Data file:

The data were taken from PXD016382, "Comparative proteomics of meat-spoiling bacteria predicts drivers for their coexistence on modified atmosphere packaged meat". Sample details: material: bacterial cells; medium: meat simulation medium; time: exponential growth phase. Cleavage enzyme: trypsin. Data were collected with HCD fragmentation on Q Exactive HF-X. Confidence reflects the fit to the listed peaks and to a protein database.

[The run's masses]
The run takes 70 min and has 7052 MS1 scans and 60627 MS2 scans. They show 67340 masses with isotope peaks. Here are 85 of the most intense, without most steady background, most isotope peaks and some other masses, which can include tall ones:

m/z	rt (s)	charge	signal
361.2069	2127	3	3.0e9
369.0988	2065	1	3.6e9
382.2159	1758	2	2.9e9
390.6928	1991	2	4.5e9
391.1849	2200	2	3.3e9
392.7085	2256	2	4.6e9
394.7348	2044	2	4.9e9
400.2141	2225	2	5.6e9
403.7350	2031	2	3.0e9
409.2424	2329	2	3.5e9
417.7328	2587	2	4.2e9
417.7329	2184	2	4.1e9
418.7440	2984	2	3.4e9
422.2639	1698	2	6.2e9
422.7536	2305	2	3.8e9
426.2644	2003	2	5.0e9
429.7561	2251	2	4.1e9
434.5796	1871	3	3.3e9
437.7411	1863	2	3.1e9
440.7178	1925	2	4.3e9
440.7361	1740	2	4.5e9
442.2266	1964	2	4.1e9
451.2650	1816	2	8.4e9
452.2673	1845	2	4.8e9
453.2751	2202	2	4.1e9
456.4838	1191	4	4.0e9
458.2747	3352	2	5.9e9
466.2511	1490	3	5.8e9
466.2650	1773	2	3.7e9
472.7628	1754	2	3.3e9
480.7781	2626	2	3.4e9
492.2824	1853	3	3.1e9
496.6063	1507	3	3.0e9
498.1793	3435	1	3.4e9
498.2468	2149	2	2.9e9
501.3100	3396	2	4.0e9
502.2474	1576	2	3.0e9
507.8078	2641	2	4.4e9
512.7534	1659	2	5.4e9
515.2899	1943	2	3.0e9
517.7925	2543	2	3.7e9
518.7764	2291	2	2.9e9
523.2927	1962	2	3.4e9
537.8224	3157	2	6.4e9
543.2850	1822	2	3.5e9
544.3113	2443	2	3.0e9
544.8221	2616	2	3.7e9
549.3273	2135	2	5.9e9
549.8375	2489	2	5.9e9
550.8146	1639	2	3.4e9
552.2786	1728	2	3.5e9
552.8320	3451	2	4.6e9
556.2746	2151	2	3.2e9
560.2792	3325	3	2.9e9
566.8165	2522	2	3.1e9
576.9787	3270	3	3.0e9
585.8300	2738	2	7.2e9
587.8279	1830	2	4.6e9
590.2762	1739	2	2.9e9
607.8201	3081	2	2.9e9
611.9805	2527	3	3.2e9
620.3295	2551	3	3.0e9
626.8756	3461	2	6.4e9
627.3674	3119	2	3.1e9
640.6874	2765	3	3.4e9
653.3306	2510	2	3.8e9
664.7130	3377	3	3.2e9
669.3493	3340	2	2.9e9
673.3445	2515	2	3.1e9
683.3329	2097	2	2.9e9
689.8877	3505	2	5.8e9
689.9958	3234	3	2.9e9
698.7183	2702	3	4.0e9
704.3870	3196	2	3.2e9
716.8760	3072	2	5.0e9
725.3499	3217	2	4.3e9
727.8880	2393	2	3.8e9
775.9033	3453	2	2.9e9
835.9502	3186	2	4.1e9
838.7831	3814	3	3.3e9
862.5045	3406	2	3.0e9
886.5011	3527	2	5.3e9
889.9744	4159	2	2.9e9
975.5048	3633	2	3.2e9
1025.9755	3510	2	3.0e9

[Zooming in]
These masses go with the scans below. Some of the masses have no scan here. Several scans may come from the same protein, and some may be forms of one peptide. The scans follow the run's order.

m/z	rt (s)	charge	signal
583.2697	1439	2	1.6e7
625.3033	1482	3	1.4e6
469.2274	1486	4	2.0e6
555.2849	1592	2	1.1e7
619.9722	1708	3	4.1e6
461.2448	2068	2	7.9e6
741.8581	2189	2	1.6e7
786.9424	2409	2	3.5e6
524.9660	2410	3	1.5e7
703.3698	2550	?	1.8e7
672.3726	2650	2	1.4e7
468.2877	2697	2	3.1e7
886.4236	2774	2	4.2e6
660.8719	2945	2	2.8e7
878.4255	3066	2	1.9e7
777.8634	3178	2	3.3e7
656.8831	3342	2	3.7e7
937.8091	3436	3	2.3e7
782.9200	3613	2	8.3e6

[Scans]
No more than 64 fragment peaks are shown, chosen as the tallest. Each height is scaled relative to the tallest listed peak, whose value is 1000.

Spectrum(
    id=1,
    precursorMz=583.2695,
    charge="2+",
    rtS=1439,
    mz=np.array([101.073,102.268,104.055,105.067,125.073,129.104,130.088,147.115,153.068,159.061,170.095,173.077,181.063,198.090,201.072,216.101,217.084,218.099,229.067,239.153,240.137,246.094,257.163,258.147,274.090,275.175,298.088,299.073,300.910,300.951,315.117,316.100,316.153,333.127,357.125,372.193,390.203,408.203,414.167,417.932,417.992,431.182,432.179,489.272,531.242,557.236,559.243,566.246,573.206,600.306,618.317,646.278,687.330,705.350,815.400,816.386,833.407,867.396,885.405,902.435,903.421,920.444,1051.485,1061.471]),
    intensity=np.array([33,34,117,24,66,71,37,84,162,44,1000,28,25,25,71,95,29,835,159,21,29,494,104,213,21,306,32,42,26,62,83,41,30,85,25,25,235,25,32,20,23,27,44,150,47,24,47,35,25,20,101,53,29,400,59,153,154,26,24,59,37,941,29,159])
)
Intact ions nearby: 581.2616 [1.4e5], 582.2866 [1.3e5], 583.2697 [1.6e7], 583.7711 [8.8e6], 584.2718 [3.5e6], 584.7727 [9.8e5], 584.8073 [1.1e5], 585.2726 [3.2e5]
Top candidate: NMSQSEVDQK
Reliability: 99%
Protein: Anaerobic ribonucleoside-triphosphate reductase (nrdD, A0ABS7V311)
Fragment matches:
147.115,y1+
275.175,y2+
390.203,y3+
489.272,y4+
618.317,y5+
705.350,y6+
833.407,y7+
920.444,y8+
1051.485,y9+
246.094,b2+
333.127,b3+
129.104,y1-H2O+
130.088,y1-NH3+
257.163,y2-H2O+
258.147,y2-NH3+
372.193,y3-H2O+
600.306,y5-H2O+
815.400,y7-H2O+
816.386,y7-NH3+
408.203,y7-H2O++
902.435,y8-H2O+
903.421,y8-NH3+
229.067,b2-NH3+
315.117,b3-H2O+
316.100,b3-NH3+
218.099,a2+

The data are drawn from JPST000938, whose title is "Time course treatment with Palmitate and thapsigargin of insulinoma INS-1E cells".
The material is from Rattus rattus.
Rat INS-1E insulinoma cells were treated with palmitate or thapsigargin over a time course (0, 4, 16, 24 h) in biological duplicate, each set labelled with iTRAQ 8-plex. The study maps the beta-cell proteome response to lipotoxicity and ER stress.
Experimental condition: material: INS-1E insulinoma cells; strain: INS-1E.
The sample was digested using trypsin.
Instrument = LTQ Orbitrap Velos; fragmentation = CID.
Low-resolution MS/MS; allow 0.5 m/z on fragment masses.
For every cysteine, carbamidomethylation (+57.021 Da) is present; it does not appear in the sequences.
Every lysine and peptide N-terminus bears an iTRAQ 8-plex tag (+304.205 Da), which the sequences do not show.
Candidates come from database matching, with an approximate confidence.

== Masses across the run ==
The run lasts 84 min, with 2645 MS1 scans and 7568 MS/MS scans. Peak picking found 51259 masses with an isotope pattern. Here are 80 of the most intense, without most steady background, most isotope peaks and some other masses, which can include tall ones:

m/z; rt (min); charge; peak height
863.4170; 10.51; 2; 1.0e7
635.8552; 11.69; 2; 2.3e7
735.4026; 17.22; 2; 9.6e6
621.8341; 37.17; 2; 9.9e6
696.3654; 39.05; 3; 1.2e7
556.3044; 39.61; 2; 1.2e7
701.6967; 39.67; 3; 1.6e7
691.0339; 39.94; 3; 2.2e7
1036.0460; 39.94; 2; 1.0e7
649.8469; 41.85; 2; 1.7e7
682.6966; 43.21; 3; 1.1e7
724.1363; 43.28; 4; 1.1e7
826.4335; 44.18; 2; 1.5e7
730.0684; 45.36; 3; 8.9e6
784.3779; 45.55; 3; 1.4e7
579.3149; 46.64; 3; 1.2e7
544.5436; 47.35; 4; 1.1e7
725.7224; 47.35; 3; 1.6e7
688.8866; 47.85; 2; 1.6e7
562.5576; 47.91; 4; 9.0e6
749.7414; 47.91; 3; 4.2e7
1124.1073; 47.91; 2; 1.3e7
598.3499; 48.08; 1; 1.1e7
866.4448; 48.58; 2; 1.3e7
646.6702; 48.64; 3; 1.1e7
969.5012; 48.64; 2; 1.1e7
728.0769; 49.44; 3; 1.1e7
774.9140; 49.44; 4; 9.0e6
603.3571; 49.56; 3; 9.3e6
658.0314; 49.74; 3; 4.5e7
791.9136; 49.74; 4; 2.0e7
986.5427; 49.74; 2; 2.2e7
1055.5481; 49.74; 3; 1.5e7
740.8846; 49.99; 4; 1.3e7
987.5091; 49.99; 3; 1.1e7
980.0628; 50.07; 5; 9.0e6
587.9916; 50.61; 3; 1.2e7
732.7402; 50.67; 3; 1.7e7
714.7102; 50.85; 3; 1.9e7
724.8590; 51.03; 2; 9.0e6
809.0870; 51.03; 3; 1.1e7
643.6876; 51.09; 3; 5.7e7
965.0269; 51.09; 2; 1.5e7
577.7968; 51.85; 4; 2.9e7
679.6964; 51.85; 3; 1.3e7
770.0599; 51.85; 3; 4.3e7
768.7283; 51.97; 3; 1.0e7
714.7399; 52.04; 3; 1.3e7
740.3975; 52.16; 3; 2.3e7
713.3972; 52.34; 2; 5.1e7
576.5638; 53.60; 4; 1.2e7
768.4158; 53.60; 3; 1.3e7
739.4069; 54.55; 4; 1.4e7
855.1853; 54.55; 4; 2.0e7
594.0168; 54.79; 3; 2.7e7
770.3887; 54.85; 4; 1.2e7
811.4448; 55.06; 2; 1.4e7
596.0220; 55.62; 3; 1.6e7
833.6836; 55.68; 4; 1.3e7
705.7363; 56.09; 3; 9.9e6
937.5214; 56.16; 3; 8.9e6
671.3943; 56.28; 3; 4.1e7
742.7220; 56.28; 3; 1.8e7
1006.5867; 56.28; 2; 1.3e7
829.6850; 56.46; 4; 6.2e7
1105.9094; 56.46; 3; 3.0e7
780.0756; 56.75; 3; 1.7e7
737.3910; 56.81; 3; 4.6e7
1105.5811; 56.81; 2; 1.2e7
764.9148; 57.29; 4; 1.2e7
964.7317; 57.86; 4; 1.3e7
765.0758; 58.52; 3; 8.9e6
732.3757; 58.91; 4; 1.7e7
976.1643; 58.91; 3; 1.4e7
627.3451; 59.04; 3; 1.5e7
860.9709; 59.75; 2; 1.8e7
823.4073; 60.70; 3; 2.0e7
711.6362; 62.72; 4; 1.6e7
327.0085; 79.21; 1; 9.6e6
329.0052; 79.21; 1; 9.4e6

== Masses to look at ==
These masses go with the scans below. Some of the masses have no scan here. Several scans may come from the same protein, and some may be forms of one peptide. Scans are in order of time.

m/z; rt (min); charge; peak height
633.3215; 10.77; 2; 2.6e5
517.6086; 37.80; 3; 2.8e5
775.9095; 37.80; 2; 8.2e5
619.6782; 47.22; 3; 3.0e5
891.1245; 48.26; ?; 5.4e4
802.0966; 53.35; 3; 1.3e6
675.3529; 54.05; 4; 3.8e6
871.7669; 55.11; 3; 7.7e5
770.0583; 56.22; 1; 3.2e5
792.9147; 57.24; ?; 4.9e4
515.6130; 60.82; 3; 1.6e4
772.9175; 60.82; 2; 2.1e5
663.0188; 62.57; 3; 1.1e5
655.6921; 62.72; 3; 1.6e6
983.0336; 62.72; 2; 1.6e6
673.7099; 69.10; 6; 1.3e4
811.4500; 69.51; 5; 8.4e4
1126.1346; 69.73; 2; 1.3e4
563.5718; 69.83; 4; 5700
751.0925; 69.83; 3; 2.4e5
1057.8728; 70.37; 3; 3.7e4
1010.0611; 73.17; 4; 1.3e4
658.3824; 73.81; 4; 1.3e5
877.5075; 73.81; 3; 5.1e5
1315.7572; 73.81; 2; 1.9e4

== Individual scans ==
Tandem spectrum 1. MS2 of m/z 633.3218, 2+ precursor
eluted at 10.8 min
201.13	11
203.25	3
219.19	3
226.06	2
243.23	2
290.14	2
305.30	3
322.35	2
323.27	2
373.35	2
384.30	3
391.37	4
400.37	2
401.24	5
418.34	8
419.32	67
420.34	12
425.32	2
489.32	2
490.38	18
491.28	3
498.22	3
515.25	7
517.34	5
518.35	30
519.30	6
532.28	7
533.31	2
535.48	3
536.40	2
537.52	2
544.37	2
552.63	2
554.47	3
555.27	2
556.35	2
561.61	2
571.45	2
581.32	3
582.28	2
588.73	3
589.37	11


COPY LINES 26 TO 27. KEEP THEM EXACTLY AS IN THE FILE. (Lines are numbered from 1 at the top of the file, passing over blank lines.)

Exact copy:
442.2266	1964	2	4.1e9
451.2650	1816	2	8.4e9